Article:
December 4, 2009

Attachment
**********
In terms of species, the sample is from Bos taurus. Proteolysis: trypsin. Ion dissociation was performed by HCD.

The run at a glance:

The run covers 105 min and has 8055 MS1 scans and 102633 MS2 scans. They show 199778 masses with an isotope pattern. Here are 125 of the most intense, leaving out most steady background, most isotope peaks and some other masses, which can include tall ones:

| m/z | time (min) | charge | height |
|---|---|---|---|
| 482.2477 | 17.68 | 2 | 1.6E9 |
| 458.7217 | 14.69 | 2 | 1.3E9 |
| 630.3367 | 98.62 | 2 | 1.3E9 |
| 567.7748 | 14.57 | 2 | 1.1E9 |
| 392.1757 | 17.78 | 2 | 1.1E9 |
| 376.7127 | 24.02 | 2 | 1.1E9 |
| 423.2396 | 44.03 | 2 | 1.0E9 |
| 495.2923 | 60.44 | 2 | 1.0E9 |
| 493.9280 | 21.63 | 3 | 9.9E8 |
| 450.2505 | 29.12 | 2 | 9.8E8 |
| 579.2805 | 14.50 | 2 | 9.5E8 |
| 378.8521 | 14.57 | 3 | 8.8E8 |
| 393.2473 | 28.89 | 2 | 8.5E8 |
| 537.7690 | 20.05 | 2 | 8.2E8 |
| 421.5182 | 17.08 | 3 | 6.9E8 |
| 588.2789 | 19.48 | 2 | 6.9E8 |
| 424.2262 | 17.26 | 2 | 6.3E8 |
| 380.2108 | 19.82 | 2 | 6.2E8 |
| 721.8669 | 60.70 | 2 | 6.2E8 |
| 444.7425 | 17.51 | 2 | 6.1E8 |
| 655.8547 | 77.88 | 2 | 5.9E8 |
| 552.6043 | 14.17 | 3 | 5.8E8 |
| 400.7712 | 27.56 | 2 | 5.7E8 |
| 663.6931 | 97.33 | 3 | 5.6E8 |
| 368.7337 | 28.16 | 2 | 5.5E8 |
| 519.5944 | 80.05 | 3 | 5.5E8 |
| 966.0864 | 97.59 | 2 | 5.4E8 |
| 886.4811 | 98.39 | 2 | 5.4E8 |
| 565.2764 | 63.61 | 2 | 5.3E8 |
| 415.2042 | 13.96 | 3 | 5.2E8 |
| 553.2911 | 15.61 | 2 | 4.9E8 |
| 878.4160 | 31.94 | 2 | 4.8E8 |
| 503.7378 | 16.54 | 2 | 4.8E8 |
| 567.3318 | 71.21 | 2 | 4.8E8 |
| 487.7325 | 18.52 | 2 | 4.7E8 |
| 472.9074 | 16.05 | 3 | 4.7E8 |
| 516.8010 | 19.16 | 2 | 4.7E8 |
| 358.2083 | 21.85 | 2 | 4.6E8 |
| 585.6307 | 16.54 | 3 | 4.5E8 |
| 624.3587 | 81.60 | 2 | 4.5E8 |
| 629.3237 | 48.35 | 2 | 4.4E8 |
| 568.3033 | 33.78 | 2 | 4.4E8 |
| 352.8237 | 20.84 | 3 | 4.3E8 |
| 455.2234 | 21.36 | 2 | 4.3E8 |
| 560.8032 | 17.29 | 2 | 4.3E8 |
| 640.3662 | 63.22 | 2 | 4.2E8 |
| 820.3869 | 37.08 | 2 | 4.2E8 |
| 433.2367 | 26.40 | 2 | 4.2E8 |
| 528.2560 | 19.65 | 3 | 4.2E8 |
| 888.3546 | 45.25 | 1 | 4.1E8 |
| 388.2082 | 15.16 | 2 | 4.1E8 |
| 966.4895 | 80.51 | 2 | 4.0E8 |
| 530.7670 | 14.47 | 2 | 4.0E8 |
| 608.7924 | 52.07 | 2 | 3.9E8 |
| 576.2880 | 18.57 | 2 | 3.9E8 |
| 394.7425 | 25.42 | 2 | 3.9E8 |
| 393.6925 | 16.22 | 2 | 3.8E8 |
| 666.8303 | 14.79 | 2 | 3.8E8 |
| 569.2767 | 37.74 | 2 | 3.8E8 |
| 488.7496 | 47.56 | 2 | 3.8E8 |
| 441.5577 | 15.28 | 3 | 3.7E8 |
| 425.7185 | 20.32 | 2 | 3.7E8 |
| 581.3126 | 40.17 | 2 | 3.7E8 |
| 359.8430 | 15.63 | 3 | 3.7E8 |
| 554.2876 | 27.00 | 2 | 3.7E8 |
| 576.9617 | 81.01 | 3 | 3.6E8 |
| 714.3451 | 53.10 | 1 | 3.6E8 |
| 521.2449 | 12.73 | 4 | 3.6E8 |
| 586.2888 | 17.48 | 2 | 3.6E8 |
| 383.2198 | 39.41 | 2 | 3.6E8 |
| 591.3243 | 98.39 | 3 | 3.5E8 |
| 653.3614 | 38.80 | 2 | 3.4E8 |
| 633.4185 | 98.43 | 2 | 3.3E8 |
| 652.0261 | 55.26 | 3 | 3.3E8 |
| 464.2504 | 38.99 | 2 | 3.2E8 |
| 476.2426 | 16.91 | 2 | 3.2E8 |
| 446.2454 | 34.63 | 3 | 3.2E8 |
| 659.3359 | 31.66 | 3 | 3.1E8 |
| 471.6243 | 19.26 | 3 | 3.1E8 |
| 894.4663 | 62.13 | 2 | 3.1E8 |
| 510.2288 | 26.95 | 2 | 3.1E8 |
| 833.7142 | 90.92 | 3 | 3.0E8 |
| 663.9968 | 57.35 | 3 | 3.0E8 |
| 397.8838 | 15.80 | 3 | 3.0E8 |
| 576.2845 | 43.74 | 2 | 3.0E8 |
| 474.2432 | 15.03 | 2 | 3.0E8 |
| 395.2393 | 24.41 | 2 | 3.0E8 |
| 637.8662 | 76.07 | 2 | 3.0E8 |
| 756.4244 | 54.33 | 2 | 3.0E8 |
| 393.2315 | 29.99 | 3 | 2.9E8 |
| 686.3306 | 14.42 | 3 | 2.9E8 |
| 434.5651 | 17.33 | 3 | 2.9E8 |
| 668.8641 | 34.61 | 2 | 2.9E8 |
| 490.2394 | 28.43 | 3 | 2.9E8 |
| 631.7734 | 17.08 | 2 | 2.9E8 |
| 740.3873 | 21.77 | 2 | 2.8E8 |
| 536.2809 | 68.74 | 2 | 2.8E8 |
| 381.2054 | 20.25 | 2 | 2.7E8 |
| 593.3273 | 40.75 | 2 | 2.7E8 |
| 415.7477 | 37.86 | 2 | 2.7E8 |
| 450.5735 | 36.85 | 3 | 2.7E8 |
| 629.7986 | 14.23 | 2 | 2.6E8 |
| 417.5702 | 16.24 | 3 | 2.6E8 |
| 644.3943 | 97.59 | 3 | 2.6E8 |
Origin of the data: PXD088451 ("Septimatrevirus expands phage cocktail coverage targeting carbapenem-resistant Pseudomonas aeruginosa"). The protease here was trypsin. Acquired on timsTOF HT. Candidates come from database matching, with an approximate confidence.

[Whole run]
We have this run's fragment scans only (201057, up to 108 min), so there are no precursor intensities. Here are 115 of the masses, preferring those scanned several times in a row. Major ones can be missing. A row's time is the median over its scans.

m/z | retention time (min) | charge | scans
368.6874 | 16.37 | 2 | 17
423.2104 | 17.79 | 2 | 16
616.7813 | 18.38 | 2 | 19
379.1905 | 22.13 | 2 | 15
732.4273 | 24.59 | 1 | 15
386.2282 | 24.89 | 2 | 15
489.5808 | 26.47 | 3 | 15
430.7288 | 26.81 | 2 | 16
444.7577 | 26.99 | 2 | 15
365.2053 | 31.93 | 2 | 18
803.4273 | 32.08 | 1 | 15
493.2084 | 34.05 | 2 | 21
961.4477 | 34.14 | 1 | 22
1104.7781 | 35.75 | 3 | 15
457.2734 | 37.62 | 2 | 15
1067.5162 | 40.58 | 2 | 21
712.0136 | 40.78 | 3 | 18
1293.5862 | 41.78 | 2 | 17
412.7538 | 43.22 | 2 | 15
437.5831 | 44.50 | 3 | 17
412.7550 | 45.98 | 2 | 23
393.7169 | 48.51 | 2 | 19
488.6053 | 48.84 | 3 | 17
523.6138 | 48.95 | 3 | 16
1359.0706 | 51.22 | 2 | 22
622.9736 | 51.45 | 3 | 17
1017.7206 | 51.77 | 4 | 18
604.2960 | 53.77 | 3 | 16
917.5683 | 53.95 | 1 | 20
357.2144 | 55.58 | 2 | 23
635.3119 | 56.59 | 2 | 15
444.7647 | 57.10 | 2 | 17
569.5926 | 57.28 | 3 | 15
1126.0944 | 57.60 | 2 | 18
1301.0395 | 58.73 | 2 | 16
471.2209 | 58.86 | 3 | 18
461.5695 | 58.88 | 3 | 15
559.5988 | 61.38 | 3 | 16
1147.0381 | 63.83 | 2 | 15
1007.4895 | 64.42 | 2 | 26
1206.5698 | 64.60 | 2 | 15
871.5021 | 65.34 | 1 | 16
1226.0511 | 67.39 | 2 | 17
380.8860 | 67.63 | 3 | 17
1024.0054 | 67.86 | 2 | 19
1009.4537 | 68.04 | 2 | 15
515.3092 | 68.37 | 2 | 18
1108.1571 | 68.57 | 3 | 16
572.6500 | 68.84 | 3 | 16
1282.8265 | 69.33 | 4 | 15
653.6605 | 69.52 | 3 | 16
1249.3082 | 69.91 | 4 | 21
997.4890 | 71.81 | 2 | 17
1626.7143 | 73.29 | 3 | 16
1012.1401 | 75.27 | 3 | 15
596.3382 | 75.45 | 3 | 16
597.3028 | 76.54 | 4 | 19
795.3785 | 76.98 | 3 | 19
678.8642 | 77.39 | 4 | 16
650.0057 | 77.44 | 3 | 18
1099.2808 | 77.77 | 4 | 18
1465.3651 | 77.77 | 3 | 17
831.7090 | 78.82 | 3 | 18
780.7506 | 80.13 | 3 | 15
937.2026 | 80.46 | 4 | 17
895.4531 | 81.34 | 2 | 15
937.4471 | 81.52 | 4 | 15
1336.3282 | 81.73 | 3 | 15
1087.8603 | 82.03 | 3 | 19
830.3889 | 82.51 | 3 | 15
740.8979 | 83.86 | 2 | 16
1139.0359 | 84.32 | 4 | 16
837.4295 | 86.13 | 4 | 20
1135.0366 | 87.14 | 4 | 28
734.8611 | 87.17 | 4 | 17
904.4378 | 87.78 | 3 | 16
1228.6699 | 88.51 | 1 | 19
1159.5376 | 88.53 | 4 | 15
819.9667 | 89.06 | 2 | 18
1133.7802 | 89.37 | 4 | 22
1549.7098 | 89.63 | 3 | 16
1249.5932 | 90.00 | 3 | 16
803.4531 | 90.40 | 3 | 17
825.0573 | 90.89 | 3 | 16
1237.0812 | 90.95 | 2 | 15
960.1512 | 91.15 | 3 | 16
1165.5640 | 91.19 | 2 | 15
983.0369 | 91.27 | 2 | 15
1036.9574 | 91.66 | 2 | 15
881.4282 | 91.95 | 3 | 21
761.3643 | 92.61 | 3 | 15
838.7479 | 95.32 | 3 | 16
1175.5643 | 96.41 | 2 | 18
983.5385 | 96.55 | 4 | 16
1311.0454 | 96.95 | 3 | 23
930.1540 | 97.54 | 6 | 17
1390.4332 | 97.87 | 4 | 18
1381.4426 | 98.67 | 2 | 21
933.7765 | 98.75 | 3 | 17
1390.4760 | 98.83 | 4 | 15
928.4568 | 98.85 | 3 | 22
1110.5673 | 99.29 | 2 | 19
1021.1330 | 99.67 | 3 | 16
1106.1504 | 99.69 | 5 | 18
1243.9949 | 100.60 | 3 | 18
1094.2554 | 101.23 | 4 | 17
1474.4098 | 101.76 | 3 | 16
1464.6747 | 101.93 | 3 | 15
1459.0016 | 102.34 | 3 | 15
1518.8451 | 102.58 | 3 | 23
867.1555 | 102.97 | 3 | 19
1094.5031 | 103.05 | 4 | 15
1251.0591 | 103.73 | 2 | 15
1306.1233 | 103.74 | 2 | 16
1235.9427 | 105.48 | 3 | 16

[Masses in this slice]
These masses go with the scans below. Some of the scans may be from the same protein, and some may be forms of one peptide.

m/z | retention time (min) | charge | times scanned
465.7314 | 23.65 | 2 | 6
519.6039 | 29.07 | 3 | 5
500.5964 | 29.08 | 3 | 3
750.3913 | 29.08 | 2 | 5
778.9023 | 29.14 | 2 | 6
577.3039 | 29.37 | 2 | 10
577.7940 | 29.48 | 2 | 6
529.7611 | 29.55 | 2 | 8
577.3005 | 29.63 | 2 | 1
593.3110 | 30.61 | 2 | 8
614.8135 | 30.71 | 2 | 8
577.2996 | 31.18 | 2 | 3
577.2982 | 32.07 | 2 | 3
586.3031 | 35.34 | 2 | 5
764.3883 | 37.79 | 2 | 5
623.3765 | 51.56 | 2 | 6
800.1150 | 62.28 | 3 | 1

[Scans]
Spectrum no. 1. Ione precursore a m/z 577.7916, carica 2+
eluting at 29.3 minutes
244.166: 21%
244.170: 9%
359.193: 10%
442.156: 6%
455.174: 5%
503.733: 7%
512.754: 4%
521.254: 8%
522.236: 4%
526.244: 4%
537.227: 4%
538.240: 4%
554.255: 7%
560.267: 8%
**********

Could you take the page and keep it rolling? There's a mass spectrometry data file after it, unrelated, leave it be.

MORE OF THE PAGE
I have in front of me a most depressing chart. It shows the value of adjustable-rate mortgage (ARM) resets. The chart runs from 2006 to 2012 and has two peaks-almost like the back of a camel. The first peak was in early 2008. The second peak is in 2011. Guess where we are today in the ARM-reset schedule? That’s right, smack in the middle of the two peaks. The low point for ARM resets was 2009. Starting in the spring of next year, ARM resets will ramp up. The first batch of resets in 2008, which of course triggered the credit crisis, were dominated by subprime loans. The upcoming batch of resets is dominated by option ARMs. These mortgages were underwritten at the peak of the real-estate bubble with low teaser rates. The folk who bought houses with the mortgages are likely seriously underwater. There is little doubt in my mind that when these mortgages start to reset, you are going to see another wave of foreclosures and a downdraft in economic growth. Look out.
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